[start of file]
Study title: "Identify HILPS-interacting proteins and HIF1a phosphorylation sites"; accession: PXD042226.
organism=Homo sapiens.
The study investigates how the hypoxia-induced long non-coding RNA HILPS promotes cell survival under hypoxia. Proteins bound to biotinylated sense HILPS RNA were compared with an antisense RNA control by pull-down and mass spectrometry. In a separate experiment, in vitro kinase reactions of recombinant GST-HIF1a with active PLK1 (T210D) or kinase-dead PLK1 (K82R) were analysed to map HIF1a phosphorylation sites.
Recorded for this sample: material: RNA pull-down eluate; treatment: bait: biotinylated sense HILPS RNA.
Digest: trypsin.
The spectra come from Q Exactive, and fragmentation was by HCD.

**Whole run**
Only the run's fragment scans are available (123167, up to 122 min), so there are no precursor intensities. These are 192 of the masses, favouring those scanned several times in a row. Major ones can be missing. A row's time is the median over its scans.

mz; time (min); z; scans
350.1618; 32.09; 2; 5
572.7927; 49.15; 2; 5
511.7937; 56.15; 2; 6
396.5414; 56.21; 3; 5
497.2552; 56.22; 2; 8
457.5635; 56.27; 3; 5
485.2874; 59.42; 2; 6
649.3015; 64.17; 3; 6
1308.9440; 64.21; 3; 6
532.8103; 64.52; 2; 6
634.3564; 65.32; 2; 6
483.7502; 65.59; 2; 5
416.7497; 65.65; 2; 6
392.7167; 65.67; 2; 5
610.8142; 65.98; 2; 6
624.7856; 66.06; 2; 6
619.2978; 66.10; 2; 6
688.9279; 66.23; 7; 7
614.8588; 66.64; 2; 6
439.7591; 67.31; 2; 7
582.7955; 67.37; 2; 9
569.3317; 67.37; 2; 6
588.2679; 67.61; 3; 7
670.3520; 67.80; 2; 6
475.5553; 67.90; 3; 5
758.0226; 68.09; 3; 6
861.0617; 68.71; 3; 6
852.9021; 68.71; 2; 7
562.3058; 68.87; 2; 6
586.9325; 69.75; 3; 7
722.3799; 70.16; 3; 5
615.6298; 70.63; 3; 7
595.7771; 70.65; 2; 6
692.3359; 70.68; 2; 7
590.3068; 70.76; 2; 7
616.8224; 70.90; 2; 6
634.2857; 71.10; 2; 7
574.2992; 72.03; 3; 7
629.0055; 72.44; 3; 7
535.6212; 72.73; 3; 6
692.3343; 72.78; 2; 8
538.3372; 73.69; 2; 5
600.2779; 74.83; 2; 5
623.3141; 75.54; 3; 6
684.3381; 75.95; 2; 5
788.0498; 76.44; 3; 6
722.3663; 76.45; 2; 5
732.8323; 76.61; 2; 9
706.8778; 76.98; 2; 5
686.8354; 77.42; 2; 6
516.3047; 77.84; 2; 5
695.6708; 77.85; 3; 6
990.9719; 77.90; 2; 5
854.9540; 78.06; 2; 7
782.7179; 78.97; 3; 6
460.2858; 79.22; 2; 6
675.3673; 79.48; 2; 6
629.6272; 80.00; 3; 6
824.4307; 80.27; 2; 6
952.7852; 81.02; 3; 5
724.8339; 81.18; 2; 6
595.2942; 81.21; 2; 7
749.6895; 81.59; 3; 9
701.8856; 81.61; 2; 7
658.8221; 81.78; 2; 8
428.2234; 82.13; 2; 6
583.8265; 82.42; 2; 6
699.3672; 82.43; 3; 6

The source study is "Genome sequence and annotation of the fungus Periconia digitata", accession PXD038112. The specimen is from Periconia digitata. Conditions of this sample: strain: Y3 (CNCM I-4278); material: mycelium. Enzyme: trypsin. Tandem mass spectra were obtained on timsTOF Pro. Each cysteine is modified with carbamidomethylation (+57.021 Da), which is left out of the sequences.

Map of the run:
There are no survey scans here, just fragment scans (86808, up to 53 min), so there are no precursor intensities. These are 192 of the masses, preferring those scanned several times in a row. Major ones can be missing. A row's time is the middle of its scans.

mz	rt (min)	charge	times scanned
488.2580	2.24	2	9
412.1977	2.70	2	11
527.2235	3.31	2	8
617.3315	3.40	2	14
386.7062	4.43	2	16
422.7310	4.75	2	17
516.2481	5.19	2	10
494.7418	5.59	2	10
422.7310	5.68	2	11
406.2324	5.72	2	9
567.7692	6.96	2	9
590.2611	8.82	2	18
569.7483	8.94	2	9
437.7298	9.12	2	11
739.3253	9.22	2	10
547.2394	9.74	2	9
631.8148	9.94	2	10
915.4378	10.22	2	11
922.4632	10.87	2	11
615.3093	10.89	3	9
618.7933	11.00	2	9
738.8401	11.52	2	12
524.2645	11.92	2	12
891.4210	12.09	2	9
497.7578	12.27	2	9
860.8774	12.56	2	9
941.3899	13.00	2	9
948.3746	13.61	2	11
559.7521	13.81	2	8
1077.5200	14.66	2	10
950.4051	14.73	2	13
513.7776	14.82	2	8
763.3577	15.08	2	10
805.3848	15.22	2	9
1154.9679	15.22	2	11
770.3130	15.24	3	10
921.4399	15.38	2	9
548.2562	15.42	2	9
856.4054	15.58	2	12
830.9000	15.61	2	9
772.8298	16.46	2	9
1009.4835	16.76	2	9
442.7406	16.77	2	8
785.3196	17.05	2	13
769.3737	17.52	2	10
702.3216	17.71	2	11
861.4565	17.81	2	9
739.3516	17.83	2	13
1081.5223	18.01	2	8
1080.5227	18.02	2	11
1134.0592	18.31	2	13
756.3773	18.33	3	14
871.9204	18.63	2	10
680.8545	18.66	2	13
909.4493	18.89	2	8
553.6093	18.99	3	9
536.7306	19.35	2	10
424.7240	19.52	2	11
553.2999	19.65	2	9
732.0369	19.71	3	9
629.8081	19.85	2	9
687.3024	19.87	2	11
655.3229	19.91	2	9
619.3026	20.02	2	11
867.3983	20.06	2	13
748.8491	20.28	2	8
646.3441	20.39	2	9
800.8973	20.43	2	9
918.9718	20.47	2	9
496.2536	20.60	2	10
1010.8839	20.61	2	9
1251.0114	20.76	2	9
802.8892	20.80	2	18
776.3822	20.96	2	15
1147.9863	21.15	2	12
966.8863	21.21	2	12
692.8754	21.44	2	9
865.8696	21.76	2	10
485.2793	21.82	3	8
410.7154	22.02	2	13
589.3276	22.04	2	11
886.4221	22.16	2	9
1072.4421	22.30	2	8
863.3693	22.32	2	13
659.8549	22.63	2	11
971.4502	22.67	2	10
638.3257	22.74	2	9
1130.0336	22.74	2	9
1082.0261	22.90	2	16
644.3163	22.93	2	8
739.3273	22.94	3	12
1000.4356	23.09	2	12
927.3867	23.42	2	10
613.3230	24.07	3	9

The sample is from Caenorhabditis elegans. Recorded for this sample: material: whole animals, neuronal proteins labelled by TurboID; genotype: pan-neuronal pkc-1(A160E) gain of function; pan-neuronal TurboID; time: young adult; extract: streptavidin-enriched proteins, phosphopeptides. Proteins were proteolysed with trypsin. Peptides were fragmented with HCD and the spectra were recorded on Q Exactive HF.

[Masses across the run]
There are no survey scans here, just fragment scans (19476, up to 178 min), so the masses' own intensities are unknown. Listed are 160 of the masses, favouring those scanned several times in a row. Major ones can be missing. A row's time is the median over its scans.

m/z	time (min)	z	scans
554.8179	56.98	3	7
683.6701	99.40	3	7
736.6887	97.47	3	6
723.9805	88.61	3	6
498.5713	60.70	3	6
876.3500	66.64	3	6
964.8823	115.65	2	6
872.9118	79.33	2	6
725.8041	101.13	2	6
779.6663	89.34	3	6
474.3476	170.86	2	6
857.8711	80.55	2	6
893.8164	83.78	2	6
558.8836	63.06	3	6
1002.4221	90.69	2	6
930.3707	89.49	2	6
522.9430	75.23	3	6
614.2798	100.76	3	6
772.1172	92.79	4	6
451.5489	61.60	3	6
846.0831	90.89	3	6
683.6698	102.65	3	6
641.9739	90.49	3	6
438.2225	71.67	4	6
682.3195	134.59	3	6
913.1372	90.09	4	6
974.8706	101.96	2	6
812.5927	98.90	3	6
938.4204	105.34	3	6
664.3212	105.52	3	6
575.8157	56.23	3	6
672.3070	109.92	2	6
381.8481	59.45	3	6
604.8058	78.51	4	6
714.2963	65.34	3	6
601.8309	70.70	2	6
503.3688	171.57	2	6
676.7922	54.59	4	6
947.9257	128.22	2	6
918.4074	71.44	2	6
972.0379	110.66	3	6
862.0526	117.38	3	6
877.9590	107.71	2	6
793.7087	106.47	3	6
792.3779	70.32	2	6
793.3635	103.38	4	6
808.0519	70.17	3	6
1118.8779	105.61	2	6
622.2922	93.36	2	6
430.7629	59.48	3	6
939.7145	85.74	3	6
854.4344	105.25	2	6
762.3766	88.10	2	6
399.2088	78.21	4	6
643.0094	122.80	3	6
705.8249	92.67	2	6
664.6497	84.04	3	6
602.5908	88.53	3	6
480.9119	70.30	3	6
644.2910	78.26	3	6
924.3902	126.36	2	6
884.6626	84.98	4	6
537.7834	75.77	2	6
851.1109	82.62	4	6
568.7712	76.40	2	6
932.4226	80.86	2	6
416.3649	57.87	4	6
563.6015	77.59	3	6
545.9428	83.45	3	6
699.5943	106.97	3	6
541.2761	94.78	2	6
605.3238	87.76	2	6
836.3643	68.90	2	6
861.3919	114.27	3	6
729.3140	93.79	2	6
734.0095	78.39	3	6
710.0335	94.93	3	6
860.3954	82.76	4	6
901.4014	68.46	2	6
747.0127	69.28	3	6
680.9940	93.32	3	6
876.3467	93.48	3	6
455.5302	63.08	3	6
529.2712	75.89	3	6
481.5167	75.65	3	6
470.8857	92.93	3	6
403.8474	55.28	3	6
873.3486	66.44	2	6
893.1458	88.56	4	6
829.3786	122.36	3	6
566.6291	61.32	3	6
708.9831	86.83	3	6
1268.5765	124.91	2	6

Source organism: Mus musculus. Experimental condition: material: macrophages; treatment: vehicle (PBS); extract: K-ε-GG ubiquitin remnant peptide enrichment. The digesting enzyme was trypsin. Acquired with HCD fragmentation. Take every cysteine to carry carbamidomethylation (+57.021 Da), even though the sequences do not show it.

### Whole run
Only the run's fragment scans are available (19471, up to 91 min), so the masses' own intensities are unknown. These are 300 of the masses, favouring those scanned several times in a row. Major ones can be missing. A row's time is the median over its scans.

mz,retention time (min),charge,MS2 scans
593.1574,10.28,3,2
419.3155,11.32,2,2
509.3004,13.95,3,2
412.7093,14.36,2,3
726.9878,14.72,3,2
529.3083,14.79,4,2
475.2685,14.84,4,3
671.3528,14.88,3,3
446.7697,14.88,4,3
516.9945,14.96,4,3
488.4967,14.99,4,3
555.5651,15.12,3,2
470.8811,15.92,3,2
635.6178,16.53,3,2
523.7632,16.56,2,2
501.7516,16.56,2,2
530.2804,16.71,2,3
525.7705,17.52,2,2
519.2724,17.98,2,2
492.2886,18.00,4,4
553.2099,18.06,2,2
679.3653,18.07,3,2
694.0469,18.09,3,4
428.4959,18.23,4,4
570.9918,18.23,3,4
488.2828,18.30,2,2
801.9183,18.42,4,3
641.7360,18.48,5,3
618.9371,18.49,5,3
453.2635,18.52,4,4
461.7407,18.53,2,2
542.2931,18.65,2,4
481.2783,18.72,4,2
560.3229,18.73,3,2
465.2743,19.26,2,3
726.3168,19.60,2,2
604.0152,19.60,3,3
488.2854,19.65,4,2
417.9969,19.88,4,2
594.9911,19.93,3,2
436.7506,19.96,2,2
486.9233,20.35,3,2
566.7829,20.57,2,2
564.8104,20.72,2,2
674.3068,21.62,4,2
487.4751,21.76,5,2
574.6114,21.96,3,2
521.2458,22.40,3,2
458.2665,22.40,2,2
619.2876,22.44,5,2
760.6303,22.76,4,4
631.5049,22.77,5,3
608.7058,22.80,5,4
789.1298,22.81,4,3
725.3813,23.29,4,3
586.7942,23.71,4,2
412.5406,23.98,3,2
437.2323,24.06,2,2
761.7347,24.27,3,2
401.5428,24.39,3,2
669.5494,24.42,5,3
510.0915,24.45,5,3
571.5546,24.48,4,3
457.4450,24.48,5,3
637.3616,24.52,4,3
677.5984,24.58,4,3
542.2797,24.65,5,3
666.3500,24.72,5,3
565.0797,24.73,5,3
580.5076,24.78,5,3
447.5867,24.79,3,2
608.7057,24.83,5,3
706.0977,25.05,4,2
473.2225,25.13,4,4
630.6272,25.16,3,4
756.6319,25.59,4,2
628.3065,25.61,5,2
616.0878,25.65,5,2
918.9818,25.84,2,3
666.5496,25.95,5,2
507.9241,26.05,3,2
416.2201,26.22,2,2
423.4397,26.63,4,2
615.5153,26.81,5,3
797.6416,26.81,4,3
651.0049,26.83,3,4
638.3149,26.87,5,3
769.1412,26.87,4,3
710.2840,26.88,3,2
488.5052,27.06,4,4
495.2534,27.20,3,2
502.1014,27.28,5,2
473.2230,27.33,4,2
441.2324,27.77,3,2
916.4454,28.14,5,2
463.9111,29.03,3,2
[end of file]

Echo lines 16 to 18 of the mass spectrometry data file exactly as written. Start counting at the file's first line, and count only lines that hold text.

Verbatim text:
485.2874; 59.42; 2; 6
649.3015; 64.17; 3; 6
1308.9440; 64.21; 3; 6